There is so much I want to write. But in recent weeks I’ve felt shy about going into the worlds I want to write about. Maybe not shy, but scattered. Shards and bits and mists and fog.
The point of this series of essays was to search deeper, to mull and meander about art and process. To reflect on the work, origins, the wellsprings.
And I’ve arrived at a blocky place. The water’s being forced to find different paths, there are unexpected rivulets streaming everywhere. They’re just beginning to wear grooves in the stones.
The question is if I should wait for the blocks to erode or I ought to sit down and do something else or try to chisel channels or clamber over, or do I give them—the stones, the water—the space and time they need. The space and time I need.
I’m opting for the latter in hopes that—not sure in hopes of what. What I want to write about is difficult, fragmentary, unresolved. Despite my verbosity, the words do not arrive. They’re there, I just can’t reach them yet.
I see what I want to say out there in front of my eyes; words look like large rectangular stones turning slowly in space. Too many comparisons.
The stones look huge, the kind you might see drawn with such precision in David Macaulay’s book Pyramid.
Despite their fragile appearance, they’re strong, like the cardboard crashpads that go up into the stratosphere that I wrote about here in a past essay.
The words revolve, slow motion, like the bone at the beginning of Kubrick’s 2001: A Space Odyssey.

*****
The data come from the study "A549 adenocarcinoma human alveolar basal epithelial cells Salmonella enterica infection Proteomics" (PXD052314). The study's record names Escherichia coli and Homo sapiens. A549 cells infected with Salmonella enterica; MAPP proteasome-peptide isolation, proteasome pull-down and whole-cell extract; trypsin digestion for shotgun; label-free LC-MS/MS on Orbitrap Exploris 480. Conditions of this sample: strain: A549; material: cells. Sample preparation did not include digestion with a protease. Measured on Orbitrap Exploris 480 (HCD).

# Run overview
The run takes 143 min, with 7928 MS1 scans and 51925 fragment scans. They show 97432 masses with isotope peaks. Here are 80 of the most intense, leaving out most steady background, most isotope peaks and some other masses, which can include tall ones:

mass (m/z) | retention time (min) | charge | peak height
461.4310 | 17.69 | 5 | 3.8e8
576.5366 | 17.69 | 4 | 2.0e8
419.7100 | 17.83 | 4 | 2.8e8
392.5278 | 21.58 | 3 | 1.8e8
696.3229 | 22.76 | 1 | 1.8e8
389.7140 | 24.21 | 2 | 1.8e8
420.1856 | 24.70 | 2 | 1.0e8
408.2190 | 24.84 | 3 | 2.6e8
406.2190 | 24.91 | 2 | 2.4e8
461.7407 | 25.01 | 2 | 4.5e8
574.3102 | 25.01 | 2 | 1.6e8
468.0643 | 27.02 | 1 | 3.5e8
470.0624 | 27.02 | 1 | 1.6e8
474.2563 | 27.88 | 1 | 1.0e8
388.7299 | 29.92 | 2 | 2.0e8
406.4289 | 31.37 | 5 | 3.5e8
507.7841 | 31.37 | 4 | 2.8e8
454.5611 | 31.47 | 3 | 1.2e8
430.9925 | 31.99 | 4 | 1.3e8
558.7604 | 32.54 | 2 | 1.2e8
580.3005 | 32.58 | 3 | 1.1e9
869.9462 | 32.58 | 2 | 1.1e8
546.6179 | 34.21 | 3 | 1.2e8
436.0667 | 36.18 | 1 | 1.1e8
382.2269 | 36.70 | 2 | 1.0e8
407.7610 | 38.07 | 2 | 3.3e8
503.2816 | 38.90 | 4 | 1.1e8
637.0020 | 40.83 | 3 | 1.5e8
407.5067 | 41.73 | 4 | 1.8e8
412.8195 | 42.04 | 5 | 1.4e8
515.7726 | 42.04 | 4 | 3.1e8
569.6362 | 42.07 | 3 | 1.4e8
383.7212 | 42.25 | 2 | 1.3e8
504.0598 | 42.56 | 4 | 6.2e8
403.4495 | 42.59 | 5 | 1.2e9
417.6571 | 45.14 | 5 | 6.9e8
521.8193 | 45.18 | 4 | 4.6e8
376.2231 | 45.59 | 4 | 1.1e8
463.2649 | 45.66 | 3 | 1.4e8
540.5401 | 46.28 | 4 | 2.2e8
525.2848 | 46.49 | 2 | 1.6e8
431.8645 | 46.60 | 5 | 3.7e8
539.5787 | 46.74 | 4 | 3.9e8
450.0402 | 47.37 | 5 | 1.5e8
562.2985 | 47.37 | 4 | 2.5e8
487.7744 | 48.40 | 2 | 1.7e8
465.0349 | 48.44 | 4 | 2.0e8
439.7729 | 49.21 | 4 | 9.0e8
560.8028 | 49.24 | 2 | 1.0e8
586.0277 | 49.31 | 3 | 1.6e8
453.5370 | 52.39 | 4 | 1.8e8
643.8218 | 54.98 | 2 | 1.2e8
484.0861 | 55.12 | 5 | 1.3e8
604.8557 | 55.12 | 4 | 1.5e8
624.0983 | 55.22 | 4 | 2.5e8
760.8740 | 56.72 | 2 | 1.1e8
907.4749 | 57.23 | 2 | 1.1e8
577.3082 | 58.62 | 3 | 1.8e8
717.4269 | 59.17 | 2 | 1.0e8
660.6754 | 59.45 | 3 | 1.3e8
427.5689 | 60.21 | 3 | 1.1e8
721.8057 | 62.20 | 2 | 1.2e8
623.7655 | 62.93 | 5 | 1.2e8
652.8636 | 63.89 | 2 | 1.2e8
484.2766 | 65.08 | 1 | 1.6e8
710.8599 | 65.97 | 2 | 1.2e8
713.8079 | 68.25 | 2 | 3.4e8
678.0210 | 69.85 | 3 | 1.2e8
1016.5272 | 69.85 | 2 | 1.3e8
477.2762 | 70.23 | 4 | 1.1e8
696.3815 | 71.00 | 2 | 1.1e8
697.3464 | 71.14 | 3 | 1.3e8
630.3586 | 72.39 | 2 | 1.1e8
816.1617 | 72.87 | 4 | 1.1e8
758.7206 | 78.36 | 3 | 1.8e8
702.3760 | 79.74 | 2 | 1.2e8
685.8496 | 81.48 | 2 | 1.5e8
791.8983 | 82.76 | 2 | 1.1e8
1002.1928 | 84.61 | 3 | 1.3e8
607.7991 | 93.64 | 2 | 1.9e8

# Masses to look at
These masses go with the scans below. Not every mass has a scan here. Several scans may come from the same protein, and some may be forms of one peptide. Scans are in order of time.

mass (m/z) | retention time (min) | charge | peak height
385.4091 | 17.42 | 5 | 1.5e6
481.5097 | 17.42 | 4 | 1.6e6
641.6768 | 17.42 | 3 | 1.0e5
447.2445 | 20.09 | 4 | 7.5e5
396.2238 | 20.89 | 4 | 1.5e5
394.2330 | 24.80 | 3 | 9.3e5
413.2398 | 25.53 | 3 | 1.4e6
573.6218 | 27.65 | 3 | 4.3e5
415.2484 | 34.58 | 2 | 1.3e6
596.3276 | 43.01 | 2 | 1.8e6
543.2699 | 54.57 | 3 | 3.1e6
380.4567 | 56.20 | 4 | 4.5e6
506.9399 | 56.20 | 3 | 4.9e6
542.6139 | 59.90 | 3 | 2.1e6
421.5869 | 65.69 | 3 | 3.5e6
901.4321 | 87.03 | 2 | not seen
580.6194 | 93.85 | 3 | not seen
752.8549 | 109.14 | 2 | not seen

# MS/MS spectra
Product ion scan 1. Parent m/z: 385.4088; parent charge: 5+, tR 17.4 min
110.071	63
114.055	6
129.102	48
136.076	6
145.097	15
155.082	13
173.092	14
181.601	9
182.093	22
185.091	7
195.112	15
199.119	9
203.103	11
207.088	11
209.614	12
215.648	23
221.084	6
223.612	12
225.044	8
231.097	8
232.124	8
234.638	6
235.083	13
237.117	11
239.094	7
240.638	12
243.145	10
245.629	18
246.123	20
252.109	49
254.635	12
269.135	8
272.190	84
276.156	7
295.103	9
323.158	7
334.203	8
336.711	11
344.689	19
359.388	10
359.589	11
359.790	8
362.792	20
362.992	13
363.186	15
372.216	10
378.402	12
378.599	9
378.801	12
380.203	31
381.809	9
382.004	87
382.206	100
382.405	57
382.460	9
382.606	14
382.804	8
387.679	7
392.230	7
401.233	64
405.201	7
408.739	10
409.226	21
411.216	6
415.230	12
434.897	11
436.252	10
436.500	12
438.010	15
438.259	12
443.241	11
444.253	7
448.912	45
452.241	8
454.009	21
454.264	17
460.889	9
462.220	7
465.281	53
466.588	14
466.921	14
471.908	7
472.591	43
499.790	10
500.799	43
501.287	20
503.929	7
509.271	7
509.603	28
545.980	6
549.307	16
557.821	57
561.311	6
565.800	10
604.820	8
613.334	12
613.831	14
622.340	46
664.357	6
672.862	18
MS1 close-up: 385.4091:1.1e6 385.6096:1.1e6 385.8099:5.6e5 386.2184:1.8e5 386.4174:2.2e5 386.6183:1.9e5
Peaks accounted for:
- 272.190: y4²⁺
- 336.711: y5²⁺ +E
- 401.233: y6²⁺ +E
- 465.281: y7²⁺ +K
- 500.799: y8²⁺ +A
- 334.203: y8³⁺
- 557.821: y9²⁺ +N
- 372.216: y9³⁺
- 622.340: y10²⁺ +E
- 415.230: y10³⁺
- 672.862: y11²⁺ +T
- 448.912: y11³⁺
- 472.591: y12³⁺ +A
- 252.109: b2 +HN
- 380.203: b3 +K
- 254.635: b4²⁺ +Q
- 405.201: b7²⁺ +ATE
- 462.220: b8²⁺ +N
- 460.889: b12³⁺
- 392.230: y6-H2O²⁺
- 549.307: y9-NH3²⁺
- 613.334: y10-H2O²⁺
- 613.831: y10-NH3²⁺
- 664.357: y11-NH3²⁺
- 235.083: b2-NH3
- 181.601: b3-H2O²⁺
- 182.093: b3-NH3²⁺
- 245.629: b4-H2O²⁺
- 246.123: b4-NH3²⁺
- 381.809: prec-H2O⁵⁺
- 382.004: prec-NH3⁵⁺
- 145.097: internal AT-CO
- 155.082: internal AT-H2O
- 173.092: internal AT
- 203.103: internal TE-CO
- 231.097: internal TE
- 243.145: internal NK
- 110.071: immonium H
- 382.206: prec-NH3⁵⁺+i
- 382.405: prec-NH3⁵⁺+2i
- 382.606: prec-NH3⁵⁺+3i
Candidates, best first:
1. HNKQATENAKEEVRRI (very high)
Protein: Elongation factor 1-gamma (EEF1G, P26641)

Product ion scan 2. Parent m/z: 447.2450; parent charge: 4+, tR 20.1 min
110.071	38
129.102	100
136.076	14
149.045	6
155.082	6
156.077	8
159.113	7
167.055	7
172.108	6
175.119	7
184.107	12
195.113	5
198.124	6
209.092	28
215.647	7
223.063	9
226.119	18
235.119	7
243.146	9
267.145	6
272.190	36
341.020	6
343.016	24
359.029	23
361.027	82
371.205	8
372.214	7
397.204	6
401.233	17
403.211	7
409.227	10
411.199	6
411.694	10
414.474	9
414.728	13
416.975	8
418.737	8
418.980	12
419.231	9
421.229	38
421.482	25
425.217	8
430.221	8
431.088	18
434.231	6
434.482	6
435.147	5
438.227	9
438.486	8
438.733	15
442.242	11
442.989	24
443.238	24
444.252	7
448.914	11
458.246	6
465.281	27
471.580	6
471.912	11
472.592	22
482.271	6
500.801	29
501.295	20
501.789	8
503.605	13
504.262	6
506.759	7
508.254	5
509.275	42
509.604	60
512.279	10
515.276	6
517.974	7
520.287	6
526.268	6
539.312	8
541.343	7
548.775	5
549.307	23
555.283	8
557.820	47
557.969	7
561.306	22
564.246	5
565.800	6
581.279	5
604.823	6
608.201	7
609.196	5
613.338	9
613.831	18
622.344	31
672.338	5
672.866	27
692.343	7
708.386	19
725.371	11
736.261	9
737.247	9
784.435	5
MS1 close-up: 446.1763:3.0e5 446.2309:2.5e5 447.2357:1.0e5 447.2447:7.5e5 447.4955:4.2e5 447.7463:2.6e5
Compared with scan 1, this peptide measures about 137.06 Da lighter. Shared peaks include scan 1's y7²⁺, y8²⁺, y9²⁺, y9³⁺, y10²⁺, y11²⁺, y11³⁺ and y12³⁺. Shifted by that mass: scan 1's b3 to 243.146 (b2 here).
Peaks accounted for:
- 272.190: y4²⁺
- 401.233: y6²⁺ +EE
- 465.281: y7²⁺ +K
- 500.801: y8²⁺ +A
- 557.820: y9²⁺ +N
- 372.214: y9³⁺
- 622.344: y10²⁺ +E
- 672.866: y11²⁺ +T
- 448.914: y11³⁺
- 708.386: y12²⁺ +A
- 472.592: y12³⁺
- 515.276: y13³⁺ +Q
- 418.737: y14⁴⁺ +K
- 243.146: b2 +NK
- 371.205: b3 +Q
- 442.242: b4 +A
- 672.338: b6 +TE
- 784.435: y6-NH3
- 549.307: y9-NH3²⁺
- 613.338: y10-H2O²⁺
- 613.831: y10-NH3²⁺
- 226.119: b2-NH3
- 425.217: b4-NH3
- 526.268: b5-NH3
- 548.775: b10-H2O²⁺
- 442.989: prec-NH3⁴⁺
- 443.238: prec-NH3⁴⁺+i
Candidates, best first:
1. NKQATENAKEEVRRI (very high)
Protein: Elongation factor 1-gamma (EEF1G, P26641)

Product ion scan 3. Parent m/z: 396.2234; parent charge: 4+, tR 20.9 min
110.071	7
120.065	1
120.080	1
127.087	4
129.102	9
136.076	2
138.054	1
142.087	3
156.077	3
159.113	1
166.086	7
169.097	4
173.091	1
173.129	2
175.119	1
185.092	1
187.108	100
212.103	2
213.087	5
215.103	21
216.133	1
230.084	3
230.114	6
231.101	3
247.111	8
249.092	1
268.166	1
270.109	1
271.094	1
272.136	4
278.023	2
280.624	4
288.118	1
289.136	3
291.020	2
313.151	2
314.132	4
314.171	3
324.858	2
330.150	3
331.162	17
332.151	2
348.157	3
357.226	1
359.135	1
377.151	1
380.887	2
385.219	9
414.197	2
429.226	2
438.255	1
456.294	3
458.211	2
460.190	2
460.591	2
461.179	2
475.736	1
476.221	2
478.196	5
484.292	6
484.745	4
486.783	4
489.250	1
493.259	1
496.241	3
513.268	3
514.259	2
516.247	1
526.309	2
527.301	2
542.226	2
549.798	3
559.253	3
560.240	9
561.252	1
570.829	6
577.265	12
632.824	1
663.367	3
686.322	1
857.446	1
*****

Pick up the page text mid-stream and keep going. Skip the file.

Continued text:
I’m edging myself sideways in a place with no gravity, trying to approach them, to mash them together into sentences. I have to be stealthy or they’ll flee. But I’m too late; they’re already absent.
Out of respect for this situation and because it might be strange and useful, I return to the note-taking apps on my phone. For whatever reason I have two, neither of which I use in the way I am supposed to.
I have an app called Any.do where you’re supposed to put your to-do list with time and due date and an alarm. But mine is a mash-up of exhortations to edit video. all of it and watch kiarostami 24 frames, or tuerlinkx, broodthaers kawara lucier lewit korot kentridge goya etch contemp?
The app is like the voice in my head, lecturing about how to proceed with art-making. Unsystematic. Insistent. The order only aligned with experience and nothing more. The other app is the one that comes preinstalled: Notes.
Notes is where I draft emails and make packing lists and write down writers and small presses and things for the kids and lists of artists I want to invite to contribute to the next issue of The Hoosac Institute Journal.
There are a lot of entries in Notes that only have one sentence, and the first sentence in Notes is always in large bold font. As though there were a hierarchy or a subject heading, a thesis statement.
Many times, a note is only a first sentence. And I am not quite sure what many of those one sentences refer to any more. So I’m going to list a few cryptic Notes from recent months to see if they might serve as stepping stones that I can pile up to peek over, get on top of, or leap this wall.
Squid Ink Pictures
5/13/23 No additional text
Sawdust collective music
5/3/23 No additional text
Epson expression 12000xl
5/2/23 No additional text
kant judgement sublime
4/26/23 No additional text
4/18/23 No additional text
the corridor of transformation
4/13/23 No additional text
thinking like a cloud
2/12/23 No additional text
Thanks for reading.
P.S. My feature documentary film BUNKER is screening this Saturday, May 26, at 4pm in Björkhyddan, Risudden, Sweden thanks to an invitation from Theodor Ringborg and Konsthall Tornedalen. I’ll be there in person for the film and a conversation afterwards.
If you can’t make it to the Swedish/Finnish border just south of the Arctic Circle, you can stream BUNKER on Amazon or Projectr.tv.